Bloomberg News

Corn Rises on Concern That Heat Damaged U.S. Crop; Soybeans Fall

July 27, 2011

July 27 (Bloomberg) -- Corn rose to a one-week high on speculation that hot, dry weather has caused irreversible damage to the crop in the U.S., the world’s biggest producer and exporter. Soybeans fell for the second time in three days.

Temperatures will be about 8 degrees Fahrenheit above normal the next week in the Midwest and South, increasing stress on crops, according to T-Storm Weather. For most of the Midwest, average overnight lows in July will be the highest since the 1930s, the Commodity Weather Group LLC said in a report.

“We have heat coming back into the Midwest, and that will hurt crops that lack adequate moisture,” Jeff Beal, a market analyst for Rockford, Illinois-based Gulke Group Inc., said in a telephone interview. “While the hottest and driest conditions are staying south of the biggest growing areas, the high nighttime temperatures probably already hurt yields.”

Corn futures for December delivery rose 4.75 cents, or 0.7 percent, to close at $6.915 a bushel at 1:15 p.m. on the Chicago Board of Trade. Earlier, the price touched $6.93, the highest since July 20. The most-active contract has gained 83 percent in the past year amid declining global supplies.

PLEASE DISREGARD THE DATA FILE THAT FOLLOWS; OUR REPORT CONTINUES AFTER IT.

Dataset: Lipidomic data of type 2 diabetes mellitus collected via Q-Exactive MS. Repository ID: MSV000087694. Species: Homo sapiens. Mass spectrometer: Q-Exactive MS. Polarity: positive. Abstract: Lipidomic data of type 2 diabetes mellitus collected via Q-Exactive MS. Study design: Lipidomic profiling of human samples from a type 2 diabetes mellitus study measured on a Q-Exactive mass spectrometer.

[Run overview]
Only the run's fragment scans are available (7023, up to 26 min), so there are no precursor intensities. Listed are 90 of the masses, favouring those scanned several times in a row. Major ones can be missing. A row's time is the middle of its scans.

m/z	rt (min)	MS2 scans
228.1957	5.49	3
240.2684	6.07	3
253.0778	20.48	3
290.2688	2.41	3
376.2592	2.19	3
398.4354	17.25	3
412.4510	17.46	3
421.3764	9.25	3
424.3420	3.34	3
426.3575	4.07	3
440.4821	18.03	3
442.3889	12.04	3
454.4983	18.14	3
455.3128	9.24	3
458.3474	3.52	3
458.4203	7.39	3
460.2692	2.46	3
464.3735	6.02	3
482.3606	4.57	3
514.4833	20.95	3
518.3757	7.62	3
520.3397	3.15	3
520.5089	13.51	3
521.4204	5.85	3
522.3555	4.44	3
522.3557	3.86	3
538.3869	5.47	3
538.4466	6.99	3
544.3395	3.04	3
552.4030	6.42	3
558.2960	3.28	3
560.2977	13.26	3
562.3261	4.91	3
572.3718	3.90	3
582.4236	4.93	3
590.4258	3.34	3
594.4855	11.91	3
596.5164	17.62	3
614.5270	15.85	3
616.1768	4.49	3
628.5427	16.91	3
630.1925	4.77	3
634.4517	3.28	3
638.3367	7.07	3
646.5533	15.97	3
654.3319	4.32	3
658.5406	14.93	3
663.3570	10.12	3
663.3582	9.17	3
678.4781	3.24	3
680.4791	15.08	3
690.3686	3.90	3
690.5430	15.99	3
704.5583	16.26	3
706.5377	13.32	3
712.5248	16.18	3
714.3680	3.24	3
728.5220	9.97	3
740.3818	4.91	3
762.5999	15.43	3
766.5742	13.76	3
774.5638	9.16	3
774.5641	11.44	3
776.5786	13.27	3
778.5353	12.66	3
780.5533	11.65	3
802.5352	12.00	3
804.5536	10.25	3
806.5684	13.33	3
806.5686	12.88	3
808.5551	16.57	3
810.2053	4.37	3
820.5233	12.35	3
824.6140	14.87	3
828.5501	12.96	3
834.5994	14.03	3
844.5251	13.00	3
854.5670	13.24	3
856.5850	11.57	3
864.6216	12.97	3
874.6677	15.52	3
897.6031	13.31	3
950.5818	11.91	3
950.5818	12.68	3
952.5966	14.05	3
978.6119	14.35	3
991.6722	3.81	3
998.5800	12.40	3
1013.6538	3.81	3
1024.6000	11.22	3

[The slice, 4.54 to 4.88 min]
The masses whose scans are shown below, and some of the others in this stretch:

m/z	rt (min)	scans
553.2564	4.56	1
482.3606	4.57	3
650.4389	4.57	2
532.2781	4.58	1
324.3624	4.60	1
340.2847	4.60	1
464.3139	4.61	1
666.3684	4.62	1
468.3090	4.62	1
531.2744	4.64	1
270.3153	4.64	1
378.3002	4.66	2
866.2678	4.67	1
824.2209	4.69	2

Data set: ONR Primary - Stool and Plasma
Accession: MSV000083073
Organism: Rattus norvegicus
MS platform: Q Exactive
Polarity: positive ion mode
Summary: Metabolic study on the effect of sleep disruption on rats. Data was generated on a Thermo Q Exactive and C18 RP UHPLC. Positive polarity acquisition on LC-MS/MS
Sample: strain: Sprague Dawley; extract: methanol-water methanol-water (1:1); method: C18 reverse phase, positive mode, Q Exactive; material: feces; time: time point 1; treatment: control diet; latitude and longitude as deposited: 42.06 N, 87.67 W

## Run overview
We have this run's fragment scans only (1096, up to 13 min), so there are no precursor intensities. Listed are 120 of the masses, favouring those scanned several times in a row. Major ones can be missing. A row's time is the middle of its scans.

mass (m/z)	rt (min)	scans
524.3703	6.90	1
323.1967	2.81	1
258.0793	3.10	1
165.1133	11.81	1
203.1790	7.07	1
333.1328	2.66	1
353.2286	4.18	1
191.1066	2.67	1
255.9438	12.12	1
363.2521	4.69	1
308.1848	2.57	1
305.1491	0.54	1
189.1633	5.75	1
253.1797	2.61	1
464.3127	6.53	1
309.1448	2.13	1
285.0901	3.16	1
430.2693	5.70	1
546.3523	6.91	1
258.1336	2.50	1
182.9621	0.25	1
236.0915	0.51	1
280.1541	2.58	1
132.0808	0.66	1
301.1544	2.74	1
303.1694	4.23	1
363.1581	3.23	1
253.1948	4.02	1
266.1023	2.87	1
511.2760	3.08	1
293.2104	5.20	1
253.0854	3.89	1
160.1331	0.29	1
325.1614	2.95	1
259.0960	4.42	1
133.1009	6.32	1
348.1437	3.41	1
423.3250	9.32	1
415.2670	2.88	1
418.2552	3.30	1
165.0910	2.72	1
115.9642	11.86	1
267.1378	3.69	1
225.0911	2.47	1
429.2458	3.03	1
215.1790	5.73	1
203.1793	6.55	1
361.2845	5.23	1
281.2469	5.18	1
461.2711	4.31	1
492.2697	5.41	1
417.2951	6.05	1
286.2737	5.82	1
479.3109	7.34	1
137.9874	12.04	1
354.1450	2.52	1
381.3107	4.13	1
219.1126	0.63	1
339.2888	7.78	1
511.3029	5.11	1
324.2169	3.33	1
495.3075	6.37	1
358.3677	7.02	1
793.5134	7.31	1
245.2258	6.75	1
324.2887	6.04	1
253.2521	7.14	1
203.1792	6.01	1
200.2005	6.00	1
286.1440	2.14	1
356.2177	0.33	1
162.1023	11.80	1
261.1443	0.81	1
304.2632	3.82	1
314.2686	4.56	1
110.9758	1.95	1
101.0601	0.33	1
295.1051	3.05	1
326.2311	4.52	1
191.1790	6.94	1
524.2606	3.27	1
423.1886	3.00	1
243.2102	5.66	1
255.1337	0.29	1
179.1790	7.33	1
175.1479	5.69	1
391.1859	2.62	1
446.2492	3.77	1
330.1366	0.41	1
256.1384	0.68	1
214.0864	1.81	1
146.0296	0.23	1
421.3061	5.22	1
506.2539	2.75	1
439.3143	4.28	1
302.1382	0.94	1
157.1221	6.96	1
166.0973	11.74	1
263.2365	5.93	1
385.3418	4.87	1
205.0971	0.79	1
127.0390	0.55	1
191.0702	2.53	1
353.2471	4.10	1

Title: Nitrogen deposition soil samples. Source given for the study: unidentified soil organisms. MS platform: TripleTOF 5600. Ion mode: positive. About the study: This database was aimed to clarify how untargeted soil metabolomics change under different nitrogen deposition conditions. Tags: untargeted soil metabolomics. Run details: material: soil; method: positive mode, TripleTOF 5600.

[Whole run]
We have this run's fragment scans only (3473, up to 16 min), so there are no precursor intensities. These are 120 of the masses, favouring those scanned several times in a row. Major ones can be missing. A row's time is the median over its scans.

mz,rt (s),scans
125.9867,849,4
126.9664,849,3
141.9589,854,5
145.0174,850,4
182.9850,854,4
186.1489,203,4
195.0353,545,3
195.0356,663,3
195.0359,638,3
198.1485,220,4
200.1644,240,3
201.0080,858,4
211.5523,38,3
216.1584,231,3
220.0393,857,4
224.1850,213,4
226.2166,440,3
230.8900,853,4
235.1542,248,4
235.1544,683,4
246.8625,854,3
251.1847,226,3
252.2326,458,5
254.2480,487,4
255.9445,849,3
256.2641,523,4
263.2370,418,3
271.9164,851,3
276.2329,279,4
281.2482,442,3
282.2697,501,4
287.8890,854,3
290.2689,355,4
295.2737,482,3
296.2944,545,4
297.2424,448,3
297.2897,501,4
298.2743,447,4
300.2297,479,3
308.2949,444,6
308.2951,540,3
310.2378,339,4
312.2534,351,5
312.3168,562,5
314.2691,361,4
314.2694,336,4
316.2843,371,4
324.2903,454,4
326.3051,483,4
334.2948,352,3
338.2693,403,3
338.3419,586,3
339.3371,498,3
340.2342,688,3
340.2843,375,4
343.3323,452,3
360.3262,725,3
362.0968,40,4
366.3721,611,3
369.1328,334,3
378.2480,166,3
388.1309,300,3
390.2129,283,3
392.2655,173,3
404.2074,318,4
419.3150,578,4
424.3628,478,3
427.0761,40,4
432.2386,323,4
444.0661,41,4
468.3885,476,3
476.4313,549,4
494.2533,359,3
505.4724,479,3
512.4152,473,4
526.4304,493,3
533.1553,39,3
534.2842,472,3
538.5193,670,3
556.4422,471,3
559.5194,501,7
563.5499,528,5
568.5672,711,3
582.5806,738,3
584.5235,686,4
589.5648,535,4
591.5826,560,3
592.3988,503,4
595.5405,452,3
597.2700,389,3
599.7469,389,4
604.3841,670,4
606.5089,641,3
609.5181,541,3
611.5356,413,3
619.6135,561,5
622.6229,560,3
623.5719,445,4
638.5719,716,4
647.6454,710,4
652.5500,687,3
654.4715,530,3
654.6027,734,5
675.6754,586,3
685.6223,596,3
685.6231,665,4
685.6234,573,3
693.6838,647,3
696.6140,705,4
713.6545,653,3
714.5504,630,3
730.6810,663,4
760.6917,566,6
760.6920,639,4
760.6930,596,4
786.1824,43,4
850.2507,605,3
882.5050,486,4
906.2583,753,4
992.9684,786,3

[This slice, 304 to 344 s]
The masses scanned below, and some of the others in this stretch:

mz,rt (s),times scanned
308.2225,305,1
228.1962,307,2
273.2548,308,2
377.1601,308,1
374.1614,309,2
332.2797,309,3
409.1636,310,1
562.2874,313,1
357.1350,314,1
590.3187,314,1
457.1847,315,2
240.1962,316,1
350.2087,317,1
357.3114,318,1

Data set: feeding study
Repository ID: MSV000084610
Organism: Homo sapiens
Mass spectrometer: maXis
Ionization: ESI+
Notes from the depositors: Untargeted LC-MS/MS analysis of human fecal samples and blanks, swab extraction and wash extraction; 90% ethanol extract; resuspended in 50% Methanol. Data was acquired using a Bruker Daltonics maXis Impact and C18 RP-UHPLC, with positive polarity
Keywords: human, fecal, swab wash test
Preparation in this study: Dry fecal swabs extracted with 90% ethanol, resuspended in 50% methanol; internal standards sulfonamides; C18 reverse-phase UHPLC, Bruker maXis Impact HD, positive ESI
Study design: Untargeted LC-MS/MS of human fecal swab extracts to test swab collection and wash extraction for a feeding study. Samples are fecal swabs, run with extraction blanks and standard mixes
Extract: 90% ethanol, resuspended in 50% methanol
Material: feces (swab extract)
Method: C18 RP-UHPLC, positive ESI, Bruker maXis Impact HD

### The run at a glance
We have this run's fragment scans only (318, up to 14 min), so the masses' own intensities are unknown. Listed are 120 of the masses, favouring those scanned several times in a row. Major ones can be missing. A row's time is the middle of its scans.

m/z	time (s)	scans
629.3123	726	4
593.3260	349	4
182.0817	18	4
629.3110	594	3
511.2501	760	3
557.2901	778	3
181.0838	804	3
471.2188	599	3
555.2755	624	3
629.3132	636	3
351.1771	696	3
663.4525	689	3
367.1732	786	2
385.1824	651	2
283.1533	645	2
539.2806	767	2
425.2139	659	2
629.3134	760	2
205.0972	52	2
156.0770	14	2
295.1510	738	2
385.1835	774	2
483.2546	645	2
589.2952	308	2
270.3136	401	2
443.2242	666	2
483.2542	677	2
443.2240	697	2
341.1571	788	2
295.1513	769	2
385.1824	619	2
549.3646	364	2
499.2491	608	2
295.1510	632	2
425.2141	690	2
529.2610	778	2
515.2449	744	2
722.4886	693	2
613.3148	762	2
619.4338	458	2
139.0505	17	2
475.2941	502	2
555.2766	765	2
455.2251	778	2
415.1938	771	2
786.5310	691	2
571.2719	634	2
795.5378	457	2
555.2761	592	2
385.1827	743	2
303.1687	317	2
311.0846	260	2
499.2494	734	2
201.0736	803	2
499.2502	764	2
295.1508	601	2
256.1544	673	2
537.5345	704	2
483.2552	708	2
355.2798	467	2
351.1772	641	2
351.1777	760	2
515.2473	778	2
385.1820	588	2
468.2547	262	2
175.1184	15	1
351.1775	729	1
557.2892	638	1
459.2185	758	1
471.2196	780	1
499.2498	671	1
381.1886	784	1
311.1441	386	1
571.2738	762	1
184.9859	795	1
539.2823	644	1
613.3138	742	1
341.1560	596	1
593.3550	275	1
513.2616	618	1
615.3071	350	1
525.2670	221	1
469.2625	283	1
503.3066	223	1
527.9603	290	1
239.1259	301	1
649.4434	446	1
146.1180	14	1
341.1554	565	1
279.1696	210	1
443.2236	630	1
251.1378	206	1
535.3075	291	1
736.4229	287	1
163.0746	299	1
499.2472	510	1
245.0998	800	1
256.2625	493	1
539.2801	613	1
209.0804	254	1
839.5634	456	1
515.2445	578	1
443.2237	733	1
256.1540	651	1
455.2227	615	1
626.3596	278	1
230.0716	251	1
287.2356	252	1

World inventories before the start of the Northern Hemisphere harvests are projected to fall 16 percent to 120.88 million metric tons from a year earlier, the U.S. Department of Agriculture said earlier this month.

“There’s just no supply margin for U.S. crop losses,” Beal said.

Soybeans fell on speculation that plants can withstand the heat and dryness better than corn, Beal said. Rains in August may offset hot temperatures and boost yields, he said.

Soybean futures for November delivery dropped 8.25 cents, or 0.6 percent, to $13.805 a bushel on the CBOT. The oilseed gained 43 percent from a year ago on record Chinese demand for U.S. supplies.

Corn is the top U.S. crop, valued at $66.7 billion in 2010, followed by soybeans at $38.9 billion, government data show.

--Editors: Daniel Enoch, Patrick McKiernan.

To contact the reporter on this story: Jeff Wilson in Chicago at

To contact the editor responsible for this story: Steve Stroth at

Toyota's Hydrogen Man
blog comments powered by Disqus